With all due respect, I don’t think that this really represents agricultural diversity except in a very predictable way. We know seafood and apple pie are about as northeast as you can get. We know about bison being a First Nations delicacy. The veggies for the main course represent the best of the season and the recipes given sound delicious. However, I don’t feel that it truly represents today’s US, especially when as one of the HuffPo commenters observed, the per-plate cost equals a week’s worth of groceries for the majority of families. Keeping those issues in mind, may I make a few suggestions that will highlight diversity and keep an eye on the budget while blowing the guests’ socks off?
- If you really must on the seafood, a raw bar with a mix of Northwest and Northeast clams, oysters, and mussels. Or a seafood cocktail, perhaps with some Asian influences.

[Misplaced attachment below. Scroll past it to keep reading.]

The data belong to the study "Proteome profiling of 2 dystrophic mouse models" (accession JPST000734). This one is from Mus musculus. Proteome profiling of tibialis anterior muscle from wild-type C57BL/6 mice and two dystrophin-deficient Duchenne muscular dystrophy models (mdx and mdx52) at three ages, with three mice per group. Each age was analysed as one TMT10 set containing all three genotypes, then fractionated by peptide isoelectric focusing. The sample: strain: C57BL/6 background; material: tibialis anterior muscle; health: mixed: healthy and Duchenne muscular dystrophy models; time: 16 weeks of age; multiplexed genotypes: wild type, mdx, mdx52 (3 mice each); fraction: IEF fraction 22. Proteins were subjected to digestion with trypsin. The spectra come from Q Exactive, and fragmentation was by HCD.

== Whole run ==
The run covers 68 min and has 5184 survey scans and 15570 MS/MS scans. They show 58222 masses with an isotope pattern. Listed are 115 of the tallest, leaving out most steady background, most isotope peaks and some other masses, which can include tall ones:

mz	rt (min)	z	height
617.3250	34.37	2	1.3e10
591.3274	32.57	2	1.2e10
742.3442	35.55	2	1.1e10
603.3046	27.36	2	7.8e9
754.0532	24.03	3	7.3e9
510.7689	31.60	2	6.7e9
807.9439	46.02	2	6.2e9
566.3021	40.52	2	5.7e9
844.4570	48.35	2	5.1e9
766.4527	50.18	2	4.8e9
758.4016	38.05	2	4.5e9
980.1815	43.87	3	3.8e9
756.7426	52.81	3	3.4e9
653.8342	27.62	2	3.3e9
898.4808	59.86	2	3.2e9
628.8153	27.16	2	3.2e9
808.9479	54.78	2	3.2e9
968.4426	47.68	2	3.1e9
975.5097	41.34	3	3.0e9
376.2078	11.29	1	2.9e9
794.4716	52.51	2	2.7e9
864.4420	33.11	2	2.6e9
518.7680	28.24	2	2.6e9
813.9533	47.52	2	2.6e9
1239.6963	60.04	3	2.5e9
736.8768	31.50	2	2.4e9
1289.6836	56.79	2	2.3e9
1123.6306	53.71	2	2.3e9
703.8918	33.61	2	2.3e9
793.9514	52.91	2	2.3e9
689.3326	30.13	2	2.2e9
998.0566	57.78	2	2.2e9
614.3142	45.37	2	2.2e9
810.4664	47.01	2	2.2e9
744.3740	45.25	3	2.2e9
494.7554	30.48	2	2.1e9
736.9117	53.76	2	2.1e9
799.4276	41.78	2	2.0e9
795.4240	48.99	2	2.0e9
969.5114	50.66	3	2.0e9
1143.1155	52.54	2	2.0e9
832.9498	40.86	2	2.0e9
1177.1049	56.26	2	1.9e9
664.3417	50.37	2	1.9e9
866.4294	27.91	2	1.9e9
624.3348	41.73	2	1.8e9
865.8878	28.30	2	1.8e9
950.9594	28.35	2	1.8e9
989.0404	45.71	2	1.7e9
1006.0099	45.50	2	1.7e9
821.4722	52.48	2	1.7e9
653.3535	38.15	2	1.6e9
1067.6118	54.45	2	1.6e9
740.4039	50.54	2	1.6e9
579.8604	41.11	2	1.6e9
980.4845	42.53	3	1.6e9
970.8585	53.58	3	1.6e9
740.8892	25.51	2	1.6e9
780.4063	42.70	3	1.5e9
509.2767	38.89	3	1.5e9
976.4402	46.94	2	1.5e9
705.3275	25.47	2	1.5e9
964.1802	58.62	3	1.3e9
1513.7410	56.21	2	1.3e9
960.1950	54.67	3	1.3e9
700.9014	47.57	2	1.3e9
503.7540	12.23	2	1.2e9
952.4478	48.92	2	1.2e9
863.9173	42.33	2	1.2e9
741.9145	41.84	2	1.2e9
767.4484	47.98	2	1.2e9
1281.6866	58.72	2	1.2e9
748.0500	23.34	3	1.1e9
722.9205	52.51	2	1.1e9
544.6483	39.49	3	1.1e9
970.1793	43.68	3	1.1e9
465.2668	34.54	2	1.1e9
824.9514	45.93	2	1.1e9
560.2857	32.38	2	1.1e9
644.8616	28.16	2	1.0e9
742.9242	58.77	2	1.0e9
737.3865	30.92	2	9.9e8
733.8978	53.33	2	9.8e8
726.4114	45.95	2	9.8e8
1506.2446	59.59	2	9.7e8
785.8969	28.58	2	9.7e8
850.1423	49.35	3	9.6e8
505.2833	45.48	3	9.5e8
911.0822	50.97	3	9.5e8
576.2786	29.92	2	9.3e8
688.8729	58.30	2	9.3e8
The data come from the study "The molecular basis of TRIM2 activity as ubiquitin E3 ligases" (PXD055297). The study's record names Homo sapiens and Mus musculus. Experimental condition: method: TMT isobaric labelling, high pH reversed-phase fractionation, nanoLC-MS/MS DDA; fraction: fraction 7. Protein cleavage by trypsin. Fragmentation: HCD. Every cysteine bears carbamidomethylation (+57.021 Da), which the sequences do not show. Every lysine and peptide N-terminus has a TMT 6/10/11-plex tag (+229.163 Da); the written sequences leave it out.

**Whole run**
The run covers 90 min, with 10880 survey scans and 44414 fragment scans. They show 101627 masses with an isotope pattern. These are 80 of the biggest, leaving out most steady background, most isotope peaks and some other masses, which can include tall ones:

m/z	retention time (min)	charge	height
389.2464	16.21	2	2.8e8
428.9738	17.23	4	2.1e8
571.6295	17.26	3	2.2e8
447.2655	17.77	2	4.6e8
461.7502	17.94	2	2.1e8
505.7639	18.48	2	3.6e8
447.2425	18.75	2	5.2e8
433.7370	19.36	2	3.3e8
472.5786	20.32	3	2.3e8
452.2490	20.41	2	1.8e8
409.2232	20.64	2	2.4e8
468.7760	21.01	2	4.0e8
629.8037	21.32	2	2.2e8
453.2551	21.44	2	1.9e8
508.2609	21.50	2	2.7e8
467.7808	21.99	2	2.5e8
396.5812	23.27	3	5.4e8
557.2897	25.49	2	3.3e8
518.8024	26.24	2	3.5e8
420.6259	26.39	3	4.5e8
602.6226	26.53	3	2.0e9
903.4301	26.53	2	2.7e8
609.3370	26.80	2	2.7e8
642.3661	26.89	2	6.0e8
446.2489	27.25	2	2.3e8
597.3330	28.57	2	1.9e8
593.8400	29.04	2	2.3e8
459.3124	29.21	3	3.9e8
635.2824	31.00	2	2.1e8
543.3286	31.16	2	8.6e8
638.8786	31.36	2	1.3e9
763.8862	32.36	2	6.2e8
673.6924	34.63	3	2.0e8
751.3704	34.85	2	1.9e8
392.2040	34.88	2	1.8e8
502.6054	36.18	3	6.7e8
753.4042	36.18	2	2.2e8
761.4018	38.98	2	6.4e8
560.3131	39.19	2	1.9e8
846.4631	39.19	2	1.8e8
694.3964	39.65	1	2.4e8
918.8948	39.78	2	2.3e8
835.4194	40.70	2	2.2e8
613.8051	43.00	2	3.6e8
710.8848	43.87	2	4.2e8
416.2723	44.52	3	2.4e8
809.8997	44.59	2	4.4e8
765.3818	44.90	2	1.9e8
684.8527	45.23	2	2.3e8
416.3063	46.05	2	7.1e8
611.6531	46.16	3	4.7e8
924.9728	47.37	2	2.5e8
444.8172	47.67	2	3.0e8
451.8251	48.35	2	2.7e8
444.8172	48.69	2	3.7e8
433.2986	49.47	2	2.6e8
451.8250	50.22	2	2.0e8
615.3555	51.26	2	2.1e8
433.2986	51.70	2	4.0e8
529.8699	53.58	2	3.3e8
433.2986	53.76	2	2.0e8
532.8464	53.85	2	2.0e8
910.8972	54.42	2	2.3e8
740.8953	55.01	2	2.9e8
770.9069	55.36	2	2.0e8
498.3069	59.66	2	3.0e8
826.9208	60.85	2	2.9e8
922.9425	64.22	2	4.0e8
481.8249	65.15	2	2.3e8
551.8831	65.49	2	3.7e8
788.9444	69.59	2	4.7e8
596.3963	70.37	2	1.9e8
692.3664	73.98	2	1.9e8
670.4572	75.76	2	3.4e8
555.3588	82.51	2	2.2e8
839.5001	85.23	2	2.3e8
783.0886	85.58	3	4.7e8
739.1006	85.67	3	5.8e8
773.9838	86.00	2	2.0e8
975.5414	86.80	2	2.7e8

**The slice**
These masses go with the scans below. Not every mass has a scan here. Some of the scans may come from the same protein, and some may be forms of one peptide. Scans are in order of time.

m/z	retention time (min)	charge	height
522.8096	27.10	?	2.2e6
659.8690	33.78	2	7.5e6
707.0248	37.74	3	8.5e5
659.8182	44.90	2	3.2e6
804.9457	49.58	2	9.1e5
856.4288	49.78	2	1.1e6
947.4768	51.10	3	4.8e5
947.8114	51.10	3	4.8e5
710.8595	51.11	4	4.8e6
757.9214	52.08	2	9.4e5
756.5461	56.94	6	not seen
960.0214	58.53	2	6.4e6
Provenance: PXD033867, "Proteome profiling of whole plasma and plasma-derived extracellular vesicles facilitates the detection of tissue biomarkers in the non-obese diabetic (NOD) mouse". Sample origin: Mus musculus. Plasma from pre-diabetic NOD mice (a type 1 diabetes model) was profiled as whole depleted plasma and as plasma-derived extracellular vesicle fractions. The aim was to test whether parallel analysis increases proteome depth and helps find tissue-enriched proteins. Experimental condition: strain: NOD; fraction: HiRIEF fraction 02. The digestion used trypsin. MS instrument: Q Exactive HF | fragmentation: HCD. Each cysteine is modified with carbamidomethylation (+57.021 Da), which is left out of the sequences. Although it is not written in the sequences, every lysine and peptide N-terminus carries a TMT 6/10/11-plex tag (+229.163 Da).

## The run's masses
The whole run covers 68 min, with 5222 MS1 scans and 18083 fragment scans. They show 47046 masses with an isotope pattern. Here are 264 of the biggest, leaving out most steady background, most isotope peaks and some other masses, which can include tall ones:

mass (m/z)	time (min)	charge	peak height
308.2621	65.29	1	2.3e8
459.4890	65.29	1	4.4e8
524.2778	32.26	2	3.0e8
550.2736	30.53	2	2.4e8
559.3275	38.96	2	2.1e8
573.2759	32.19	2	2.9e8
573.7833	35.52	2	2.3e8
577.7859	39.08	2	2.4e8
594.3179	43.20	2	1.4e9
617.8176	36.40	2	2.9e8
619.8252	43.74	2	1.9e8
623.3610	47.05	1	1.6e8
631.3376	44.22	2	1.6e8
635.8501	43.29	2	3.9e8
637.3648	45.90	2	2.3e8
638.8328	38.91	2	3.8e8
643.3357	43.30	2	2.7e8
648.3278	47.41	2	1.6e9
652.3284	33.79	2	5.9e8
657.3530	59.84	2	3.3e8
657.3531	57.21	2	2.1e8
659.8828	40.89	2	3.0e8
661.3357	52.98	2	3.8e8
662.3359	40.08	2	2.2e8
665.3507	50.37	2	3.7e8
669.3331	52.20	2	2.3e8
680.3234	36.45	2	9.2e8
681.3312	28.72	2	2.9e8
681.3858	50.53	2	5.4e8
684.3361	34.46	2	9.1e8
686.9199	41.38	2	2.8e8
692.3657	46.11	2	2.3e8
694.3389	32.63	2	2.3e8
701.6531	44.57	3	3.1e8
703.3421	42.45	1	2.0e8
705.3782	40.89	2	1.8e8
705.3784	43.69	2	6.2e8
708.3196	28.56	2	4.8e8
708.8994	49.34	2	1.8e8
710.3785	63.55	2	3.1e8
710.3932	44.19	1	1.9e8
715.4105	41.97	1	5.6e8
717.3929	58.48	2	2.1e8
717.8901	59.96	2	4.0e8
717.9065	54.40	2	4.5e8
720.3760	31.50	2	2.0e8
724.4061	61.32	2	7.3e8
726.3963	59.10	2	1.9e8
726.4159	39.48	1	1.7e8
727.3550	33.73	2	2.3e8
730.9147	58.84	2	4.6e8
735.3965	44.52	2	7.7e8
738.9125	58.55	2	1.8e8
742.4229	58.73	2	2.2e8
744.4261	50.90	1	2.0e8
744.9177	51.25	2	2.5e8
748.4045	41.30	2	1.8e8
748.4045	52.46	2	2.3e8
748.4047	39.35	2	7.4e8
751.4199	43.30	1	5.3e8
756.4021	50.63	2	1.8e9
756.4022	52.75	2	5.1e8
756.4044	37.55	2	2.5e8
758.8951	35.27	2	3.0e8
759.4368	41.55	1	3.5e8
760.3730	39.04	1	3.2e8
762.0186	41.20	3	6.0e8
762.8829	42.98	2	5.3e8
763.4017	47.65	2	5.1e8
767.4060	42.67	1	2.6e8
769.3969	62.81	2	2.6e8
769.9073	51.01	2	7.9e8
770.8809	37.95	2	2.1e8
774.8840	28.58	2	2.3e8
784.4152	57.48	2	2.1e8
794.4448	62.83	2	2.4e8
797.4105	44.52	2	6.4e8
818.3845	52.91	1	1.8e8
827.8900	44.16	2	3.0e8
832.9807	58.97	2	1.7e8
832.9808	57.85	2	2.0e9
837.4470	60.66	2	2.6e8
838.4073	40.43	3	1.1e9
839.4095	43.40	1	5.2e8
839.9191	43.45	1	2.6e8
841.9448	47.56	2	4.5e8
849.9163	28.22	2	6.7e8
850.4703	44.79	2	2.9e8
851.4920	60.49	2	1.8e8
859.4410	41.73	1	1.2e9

- Soup: Corn and roasted southwestern veggie soup with poblano chiles and a blue corn muffin (savory) or fry bread. Puree some of the corn to give it a creamy texture.
- Actually, I would keep the bison, but braise it in the oven and do a reduction sauce with herbs, mushrooms, and a sturdy red wine. I’d go with Yukon gold or a red potato or a medley rather than the sweets in that case. The strawberry preserves might be nice with the bread, but get some California olive oil and Wisconsin butter in there, too. You could use grassfed beef as well–less expensive ($7 and change per cut as opposed to $10 and change for bison), but similar in taste and texture. Turkey breast could be used as an alternative.
- Cheeses from small producers in Wisconsin and California.
- And finally, a blackberry and apple crisp with vanilla ice cream.
So…those are my thoughts. Thank you for your time.
In hopes that all may be fed,
Wolf Mama Fran